Talking to Children about domestic violence and abuse. ADVA ...

Talking to Children about domestic violence and abuse. ADVA ...

Talking to Children about domestic violence and abuse. ADVA ...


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Talking toChildrenaboutdomesticviolence andabuseadvaagainst domestic violence and abusein DevonPrinted March, 2006 by adva, Against Domestic Violence and Abuse in DevonTo request copies of this leaflet or more information please contact: xxxxx xxxx, xxx xxxx xxxxxx xxxxThis leaflet was printed on xxx xxxxx paper, a 100% recycled paper created from xxxx xxxxxx andprinted with 100% vegetable inks which are not harmful to the environment.A guide for parentsand practitionersCompiled by Dinah Mears forthe ADVA partnershipadvaagainst domestic violence and abusein Devon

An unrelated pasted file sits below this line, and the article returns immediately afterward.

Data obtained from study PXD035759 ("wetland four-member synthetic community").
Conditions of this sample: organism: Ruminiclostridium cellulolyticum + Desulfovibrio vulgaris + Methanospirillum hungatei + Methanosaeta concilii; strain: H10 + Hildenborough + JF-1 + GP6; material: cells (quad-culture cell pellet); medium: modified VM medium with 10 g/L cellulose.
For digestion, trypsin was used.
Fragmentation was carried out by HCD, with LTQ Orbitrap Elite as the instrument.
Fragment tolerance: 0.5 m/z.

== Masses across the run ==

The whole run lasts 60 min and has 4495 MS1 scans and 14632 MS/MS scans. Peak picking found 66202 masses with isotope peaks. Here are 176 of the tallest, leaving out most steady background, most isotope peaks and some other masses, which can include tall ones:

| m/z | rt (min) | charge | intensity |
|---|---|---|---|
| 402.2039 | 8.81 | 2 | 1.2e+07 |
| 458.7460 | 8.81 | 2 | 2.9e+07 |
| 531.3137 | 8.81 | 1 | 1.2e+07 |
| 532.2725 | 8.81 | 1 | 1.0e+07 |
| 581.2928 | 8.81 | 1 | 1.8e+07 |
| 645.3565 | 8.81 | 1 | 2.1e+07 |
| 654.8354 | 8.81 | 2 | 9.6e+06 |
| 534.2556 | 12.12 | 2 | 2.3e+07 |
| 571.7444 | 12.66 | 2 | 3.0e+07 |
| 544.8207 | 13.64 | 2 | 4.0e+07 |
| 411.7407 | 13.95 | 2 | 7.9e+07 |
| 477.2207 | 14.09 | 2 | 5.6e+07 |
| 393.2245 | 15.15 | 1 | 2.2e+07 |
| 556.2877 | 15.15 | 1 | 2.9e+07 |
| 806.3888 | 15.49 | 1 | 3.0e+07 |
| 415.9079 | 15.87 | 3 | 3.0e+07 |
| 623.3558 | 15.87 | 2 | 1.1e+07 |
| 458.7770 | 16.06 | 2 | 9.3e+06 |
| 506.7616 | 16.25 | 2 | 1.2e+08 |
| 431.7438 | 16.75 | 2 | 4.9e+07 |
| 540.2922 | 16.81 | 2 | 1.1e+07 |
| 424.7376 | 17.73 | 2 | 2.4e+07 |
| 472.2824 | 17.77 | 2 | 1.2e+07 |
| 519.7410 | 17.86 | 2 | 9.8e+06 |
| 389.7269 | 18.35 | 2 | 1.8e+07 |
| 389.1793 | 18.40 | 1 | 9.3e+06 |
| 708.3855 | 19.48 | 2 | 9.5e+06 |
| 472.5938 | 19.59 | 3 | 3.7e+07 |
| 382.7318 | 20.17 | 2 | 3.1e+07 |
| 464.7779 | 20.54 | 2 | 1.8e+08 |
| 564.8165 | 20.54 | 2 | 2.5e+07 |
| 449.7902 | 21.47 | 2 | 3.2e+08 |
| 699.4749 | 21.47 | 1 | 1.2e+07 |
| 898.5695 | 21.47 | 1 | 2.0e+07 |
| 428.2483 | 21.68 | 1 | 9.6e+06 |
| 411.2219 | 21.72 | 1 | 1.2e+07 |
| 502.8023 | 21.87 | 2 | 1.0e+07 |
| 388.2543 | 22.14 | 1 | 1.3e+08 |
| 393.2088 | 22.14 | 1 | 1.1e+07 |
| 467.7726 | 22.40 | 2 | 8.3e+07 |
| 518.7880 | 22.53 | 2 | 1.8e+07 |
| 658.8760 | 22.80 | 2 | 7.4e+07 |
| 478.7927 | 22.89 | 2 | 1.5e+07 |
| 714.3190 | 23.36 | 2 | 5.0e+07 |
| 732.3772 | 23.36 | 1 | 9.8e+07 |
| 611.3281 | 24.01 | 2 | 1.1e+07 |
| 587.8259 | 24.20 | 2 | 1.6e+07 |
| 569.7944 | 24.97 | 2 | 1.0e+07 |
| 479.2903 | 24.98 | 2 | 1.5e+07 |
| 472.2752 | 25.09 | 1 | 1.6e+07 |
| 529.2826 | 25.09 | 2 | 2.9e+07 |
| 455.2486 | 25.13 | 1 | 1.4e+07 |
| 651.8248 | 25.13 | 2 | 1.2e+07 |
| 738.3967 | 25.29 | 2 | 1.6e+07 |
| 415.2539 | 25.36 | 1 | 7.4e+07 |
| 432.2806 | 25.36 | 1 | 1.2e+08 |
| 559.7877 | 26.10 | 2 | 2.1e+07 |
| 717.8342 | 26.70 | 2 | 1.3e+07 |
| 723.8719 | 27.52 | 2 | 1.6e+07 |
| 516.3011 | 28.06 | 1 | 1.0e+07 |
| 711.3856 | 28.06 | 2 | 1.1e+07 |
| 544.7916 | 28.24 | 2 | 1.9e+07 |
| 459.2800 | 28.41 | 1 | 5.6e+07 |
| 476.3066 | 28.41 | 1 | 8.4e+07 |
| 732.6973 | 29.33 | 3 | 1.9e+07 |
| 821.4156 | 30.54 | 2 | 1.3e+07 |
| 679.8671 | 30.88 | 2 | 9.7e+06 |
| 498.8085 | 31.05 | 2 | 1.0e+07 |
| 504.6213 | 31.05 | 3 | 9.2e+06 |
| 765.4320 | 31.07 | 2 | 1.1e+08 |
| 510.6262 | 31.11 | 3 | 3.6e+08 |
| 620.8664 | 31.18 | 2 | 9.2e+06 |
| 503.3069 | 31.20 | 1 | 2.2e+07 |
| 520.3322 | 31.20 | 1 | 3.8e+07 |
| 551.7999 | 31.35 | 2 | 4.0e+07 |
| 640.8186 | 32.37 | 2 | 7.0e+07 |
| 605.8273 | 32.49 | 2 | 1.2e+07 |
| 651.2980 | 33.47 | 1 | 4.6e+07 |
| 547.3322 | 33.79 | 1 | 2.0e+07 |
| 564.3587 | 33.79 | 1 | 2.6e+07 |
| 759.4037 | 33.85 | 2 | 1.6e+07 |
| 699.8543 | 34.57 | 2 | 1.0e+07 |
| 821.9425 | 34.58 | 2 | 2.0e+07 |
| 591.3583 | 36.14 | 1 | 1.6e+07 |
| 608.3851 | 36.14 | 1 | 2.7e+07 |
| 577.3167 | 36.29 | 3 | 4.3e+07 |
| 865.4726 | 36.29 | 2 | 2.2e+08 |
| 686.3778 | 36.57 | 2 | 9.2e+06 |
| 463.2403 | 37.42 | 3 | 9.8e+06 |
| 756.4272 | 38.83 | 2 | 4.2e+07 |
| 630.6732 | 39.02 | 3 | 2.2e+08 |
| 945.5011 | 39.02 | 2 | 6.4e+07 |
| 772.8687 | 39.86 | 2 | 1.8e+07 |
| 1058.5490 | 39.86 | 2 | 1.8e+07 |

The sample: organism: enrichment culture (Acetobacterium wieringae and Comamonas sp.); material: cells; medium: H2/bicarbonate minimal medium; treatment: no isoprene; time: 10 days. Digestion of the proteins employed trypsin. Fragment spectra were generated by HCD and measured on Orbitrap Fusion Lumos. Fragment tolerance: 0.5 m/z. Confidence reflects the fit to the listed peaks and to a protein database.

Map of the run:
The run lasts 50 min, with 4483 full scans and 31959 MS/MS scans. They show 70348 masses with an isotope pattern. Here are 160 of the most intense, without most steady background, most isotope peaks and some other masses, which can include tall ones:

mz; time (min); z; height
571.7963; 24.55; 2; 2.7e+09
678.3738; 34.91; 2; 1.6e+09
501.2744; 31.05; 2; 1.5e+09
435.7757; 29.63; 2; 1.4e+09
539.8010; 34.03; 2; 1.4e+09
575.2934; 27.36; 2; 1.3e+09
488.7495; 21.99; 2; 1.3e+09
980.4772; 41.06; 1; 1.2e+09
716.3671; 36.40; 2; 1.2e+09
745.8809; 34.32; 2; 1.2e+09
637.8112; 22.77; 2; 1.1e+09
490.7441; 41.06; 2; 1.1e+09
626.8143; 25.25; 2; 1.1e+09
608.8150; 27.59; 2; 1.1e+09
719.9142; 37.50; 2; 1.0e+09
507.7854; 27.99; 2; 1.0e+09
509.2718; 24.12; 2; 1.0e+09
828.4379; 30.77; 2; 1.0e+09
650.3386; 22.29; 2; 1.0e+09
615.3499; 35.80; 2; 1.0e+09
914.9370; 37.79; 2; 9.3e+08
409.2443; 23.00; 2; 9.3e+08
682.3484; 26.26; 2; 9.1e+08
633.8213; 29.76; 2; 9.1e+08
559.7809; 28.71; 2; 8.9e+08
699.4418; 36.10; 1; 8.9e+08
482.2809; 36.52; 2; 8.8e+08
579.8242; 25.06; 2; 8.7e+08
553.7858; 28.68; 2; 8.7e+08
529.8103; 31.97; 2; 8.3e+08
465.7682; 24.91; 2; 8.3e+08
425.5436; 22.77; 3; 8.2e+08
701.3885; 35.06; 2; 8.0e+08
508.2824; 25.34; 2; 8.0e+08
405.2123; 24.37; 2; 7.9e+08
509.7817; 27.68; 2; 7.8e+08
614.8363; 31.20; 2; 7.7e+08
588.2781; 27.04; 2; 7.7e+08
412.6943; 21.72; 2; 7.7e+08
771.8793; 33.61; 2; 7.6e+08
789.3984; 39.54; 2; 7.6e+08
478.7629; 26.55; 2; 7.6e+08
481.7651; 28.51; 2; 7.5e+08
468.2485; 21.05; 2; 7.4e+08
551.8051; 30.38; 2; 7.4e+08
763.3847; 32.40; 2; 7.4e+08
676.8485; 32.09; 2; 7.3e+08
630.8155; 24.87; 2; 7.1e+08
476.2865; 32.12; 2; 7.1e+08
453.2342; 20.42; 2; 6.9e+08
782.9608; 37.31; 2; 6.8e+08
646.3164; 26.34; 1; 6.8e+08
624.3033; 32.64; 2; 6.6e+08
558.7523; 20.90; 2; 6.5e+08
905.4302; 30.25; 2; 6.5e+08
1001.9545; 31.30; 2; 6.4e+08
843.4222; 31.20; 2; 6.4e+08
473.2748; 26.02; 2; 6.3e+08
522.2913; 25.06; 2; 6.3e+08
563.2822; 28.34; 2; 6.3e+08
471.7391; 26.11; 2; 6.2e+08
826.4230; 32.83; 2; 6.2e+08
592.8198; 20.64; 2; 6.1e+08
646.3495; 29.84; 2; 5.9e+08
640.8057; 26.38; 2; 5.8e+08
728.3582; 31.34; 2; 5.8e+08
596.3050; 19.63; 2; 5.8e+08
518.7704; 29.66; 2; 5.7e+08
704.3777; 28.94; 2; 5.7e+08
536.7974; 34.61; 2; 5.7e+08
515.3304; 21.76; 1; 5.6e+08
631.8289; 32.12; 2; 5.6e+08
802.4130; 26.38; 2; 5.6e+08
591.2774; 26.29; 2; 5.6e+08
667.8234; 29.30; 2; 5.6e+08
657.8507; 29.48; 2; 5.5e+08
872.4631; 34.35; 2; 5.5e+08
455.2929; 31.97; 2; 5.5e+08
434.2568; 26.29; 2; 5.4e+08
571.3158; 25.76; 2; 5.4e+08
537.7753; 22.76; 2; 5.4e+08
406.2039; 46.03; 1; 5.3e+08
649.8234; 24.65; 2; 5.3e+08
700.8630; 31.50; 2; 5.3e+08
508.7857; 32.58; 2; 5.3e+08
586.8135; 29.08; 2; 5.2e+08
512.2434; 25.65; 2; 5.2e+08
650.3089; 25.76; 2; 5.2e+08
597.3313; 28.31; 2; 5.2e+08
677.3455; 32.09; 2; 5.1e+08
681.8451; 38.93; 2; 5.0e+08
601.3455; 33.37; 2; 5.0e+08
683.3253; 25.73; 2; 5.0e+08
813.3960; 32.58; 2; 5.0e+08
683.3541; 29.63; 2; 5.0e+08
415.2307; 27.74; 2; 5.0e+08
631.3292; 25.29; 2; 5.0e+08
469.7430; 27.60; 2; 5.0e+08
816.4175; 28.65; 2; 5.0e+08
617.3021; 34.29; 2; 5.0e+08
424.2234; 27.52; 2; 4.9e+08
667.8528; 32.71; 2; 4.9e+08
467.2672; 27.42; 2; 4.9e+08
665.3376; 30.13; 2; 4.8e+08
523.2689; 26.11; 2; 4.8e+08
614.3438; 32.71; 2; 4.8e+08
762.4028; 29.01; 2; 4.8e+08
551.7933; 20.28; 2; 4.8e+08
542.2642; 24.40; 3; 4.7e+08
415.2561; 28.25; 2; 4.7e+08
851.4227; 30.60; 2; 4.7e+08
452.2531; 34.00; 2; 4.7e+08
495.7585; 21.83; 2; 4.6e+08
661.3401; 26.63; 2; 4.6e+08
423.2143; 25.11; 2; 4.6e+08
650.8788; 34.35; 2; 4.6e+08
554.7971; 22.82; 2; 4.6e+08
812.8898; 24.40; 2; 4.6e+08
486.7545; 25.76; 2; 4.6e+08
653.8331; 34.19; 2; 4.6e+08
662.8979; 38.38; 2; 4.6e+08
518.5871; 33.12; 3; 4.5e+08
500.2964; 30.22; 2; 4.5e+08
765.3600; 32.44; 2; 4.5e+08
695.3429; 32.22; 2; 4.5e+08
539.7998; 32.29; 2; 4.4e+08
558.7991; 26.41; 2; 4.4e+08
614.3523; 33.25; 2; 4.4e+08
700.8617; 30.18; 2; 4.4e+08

For ParentsThese ideas are to help you support yourchildren. Children who live with domesticviolence feel:Powerless:Because they can’t stop the violenceConfused:Because it doesn’t make senseAngry:Because it shouldn’t be happeningGuilty:Because they think they’ve done something wrongSad:Because it’s a lossAfraid:Because they may be hurt, they may lose someonethey love, others may find outAlone:Because they think it’s happening only to themWhat children need to hear about domestic violenceIt’s not okay It’s not your fault It must be scary for you I willlisten to you You can tell me how you feel; it is importantI’m sorry you had to see/hear it You do not deserve to have this inyour family I will help you to stay safe There is nothing youcould have done to prevent/change it We can talk about what to doto keep you safe if it happens again. (For example, staying in yourroom, going to neighbours, etc.) You are an individual and can choosenot to fight or hurt peopleHow to talk about your ex-partner:Speak about your “ex” in a general way Try to avoid “name calling”Challenge behaviour not the person Your child may still love theabusive parent and may be confused by feeling this way. This could behard for you too! But it will really help your child if she/he is able toexpress these feelings.Ideas for helping children when they’ve witnessed DV:Talk about it with them when they are ready Listen to themTalk about their feelings Show understanding Let them know it’snot their fault Let them talk, if they want to Let them knowyou will try to keep them safe/act in a way that is safe Let them knowthe violence is not okay Acknowledge it’s hard/scary for themAccept that they may not be willing or able to talk about it right awayAlways act in a way that is non-threatening and non-violent withyour kids Take them to counselling if they need it Let them bechildren and try to share your own worries with another adultSet limits respectfully if your child behaves in aviolent or abusive way.